Construction of the 64-metre diameter telescope at CSIRO’s Parkes Observatory was completed in 1961, an achievement of engineering and technical design.
Now almost 60 years old, the Parkes radio telescope continues to be used by Australian and international astronomers in the search for answers to some of the Universe’s greatest scientific questions.
The telescope is best known, however, for its role in supporting NASA’s missions to explore our Solar System.
In July 1969, alongside NASA’s Honeysuckle Creek Station near Canberra, the telescope played a key role in receiving the television signals from the Apollo 11 mission to the Moon and sharing this technological feat with 600 million people around the world.
Minister for Industry, Science and Technology Karen Andrews said the Parkes Observatory is a key part of Australia’s scientific capability.
“The Dish is part of Australia’s proud cultural and scientific history and to this day continues to serve as an important tool in our understanding of the Universe,” Minister Andrews said.
“As Australia again plays a critical role in the next efforts to put people on the Moon, and go on to Mars, this listing couldn’t come at a more appropriate time.”
CSIRO Chief Executive Dr Larry Marshall said the Parkes radio telescope is an icon of Australian science and innovation.
“Australia has a long and proud history of science-driven innovation, from our first digital computer – CSIRAC, to the first air defence radar which helped to pave the way for the new field of radio astronomy after World War II, and more recently the development of fast Wi-Fi that connects people across the world to the internet,” Dr Marshall said.
“While the Parkes telescope may be old enough to qualify for the National Heritage List, it continues to operate as one of the world’s leading astronomy instruments, observing the Universe day and night, seven days a week, with the most advanced radio receiver systems in the world.”
Its instrumentation has been continually upgraded so the telescope is now 10,000 times more sensitive than when it was first built.
Using the Parkes telescope astronomers have found most of the known pulsars, rapidly spinning neutron stars, and identified the first ‘fast radio burst’, a phenomenon that researchers around the world are racing to explain.
Professor Naomi McClure-Griffiths from the Australian National University spent over 2000 hours observing the Milky Way using the Parkes telescope for the Southern Galactic Plane Survey and the Galactic All Sky Survey.
“Parkes was the very first telescope I visited as a student and it has remained a constant companion throughout my career,” Professor McClure-Griffiths said.
“I have exploited its incredible sensitivity to reveal the Milky Way’s interstellar gas in all its glory.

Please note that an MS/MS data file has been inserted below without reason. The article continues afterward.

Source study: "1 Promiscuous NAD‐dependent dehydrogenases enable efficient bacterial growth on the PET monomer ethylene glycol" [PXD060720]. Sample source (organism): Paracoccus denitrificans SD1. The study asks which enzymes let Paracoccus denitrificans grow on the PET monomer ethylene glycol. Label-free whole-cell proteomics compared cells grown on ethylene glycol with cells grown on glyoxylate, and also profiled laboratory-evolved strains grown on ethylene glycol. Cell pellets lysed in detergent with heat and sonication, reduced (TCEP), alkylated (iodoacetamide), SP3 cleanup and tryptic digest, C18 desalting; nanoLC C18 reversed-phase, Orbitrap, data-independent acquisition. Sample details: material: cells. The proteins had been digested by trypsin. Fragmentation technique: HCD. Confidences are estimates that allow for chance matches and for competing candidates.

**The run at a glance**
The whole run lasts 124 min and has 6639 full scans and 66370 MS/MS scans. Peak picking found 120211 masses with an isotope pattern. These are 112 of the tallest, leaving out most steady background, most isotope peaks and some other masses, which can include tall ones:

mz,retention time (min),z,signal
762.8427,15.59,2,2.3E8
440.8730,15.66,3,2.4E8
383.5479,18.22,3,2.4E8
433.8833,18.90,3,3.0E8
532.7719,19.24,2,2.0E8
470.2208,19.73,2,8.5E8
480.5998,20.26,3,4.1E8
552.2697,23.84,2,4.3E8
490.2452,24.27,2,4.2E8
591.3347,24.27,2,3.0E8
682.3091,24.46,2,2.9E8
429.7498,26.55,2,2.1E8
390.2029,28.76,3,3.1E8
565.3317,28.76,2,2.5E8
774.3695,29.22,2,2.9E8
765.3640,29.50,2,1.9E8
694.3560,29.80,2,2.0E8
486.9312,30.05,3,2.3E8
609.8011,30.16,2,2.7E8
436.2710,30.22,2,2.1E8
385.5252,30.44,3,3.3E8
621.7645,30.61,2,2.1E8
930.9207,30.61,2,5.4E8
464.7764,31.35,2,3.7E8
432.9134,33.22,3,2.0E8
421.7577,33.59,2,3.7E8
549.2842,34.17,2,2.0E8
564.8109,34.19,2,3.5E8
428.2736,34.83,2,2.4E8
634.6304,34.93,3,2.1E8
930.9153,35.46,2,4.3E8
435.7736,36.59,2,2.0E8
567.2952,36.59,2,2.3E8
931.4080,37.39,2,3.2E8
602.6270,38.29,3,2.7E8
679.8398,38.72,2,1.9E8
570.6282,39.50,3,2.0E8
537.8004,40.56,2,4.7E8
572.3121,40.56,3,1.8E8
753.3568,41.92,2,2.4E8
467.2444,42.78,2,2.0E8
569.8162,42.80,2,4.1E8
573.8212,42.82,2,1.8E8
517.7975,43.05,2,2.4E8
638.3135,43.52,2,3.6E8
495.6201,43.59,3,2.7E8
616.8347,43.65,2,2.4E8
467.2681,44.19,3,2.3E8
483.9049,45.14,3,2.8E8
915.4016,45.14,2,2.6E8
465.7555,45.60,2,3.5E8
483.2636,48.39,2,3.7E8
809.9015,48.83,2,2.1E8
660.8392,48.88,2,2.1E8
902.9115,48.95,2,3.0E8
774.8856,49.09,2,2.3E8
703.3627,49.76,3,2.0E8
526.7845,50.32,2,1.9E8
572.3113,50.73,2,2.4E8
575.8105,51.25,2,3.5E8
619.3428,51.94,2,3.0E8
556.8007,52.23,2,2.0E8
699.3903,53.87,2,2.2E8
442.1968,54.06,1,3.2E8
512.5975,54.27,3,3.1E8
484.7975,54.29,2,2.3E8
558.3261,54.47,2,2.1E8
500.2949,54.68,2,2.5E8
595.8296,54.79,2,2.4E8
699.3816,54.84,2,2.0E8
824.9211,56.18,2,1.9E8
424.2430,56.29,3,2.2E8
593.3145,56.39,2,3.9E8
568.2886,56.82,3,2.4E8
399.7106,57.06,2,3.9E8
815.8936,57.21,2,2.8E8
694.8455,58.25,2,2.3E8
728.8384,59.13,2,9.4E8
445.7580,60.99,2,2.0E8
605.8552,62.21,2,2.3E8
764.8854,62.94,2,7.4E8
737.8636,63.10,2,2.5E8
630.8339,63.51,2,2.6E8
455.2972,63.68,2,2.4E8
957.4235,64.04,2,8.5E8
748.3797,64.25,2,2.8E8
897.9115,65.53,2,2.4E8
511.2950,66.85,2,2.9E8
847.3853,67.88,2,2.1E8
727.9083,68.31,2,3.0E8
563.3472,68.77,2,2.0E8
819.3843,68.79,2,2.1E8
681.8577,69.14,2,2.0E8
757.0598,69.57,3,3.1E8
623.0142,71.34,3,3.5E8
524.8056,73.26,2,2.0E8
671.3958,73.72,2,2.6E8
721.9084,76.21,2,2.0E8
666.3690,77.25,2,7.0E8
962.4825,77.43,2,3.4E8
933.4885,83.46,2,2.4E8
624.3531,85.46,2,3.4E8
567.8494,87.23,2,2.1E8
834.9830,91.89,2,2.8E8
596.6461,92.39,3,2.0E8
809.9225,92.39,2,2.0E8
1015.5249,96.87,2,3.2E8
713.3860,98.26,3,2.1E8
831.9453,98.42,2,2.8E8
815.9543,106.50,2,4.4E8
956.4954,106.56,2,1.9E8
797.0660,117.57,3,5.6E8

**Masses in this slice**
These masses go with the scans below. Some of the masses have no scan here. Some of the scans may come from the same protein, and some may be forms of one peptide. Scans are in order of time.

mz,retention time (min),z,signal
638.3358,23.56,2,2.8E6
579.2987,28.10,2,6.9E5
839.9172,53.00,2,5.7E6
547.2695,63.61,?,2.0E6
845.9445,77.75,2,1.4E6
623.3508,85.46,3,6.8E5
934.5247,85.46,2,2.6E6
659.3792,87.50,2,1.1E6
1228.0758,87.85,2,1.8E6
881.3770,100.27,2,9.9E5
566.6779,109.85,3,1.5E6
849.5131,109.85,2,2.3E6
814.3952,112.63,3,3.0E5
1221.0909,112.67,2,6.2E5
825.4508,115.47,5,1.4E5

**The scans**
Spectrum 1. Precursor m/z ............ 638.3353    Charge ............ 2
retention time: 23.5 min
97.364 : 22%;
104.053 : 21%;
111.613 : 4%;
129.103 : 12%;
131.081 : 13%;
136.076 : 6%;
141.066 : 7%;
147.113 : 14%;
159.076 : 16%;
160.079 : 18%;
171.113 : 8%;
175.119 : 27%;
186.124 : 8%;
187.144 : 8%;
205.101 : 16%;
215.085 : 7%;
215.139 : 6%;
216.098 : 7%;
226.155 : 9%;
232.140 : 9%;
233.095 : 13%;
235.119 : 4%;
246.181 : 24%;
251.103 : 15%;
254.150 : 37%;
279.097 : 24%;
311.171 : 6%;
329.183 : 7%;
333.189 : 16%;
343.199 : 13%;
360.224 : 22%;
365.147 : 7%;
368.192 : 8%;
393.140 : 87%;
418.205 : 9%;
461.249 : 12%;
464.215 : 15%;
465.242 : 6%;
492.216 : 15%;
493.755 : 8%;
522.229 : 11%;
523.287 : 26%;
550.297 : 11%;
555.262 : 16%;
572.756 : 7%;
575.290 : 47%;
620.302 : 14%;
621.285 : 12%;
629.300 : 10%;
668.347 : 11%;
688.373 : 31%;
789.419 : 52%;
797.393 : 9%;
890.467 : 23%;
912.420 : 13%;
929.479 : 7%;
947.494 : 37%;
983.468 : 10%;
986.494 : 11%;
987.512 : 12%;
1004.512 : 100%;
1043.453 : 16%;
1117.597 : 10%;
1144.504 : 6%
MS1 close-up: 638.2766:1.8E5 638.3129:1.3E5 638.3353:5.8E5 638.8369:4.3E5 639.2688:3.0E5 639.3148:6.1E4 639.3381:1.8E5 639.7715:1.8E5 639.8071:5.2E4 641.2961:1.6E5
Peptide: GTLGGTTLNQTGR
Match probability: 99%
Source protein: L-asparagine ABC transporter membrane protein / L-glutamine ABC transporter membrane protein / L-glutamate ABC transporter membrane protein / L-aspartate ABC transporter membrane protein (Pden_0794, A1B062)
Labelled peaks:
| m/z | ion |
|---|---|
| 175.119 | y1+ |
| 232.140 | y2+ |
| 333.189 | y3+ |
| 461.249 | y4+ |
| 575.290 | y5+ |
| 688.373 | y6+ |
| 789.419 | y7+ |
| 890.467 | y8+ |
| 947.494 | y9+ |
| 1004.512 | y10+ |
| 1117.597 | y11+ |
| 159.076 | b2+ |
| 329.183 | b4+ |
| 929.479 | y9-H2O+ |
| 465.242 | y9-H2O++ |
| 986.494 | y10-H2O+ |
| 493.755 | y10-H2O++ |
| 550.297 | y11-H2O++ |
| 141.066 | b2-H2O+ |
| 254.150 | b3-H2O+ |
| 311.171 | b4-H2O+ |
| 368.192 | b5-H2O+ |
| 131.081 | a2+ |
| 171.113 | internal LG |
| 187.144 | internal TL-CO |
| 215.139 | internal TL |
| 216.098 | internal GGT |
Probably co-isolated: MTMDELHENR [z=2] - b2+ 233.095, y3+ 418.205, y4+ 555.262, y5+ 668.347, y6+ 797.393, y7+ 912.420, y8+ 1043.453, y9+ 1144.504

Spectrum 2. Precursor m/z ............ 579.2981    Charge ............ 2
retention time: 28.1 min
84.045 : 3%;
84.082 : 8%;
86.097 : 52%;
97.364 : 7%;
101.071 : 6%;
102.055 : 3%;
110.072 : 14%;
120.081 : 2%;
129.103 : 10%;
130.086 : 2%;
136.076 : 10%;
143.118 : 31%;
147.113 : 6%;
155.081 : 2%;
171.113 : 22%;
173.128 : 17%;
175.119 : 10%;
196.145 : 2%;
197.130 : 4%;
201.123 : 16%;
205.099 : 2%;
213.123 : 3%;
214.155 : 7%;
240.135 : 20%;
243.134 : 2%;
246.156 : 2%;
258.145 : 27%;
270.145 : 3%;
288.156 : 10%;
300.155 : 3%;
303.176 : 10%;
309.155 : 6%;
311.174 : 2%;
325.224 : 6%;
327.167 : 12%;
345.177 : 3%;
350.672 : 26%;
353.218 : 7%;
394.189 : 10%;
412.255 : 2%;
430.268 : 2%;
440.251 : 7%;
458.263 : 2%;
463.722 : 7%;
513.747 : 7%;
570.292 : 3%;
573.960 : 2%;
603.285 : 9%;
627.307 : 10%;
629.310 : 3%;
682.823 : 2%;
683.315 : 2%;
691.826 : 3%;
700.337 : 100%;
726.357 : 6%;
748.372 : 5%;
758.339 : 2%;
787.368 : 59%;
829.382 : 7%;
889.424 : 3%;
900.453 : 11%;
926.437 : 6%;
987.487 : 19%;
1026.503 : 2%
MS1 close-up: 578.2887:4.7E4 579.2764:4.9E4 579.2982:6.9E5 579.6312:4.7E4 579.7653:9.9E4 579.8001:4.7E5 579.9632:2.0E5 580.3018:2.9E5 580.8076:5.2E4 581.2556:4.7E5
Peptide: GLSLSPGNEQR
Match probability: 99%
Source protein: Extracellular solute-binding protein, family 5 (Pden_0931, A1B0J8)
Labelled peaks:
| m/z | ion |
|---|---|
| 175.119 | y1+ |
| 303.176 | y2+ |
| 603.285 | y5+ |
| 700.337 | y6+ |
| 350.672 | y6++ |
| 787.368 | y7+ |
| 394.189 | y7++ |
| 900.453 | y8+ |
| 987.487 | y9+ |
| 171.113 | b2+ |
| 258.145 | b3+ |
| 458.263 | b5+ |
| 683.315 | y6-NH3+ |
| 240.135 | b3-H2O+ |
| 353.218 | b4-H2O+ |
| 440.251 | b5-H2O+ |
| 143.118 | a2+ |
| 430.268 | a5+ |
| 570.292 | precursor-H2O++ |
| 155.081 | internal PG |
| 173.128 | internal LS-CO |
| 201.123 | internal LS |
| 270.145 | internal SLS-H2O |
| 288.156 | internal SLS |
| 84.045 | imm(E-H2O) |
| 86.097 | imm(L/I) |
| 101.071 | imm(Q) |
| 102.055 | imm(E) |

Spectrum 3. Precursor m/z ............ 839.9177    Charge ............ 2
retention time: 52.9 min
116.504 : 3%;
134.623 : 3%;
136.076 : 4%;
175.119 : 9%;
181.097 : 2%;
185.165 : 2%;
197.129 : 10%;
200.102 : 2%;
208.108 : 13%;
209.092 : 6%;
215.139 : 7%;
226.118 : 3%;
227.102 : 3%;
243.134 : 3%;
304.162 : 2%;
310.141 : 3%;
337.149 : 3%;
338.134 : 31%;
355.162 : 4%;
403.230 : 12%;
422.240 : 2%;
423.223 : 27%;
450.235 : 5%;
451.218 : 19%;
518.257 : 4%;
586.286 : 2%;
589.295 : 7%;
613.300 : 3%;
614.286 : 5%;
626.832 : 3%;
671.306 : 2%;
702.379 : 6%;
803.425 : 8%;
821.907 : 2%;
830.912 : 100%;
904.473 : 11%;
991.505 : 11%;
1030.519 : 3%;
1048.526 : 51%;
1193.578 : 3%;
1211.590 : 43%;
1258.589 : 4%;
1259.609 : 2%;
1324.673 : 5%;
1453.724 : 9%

“As far as telescopes go, Parkes was my first love – a love that has been kept alive through CSIRO’s outstanding instrumentation on this grand icon of radio astronomy.
“Parkes is as much a marvel of engineering now as it ever was.”
The Mayor of Parkes Shire Council, Councillor Ken Keith OAM, said the Parkes community in Central West NSW is very proud of the telescope.
“It holds a special place in all of our hearts,” Cr Keith said.
“The telescope has attracted an array of talented staff throughout its years, embedding a base of scientific and intellectual knowledge and culture within our region which has in turn further stimulated a scientific interest within the broader community and inspired our young citizens.”
Cr Keith said Parkes’ representation in the hit 2000 Australian movie The Dish enhanced Australia’s interest in the telescope, and the important role it has played throughout history.
“The telescope has certainly cemented its position as an iconic attraction for not only our community, but has gained worldwide attention, and has been pivotal to the growth of the Parkes Shire visitor economy,” Cr Keith said.
Visitors are welcome to CSIRO’s Parkes Observatory, which is open with COVID-19 precautions in place. For more information see www.csiro.au/parkes.
CSIRO Parkes radio telescope’s top achievements:
- 1961: Construction of the 64-metre diameter telescope at CSIRO’s Parkes Observatory is completed, an achievement of engineering and technical design.
- 1962: Researchers using Parkes find that our Galaxy has a magnetic field a million times weaker than Earth’s magnetic field.
- 1968: Astronomers using Parkes detect pulsar signals, just weeks after UK researchers announce the discovery of pulsars.
- 1969: Parkes receives television signals from the Apollo 11 Moon landing and relay them to a worldwide audience of 600 million people.
- 1973: Parkes is used to discover the Magellanic Stream, a long trail of hydrogen gas flowing from two small neighbouring galaxies called the Large and Small Magellanic Clouds.
- 1982: Researchers using Parkes discover a quasar called PKS 2000-330, the most distant object in the Universe known at the time.
- 1998-2003: Astronomers carry out a survey with Parkes that reveals a new spiral arm in our Galaxy.
- 2003: Astronomers using Parkes discover the first known double pulsar system which enables stringent tests of Einstein’s Theory of General Relativity.
- 2007: An unexpected burst of radio waves, more recently known as a ‘fast radio burst’, is found using Parkes archival data.
- 2011: Astronomers using Parkes discover a planet, most likely composed of compressed carbon, in orbit around a pulsar that is dubbed the ‘diamond planet’.
- 2018-19: NASA use Parkes to support the Canberra Deep Space Communication Complex in tracking the Voyager 2 spacecraft as it enters interstellar space.
Press release issued by the CSIRO Parkes Radio Telescope 10 August 2020.
Image: Carolyn Hide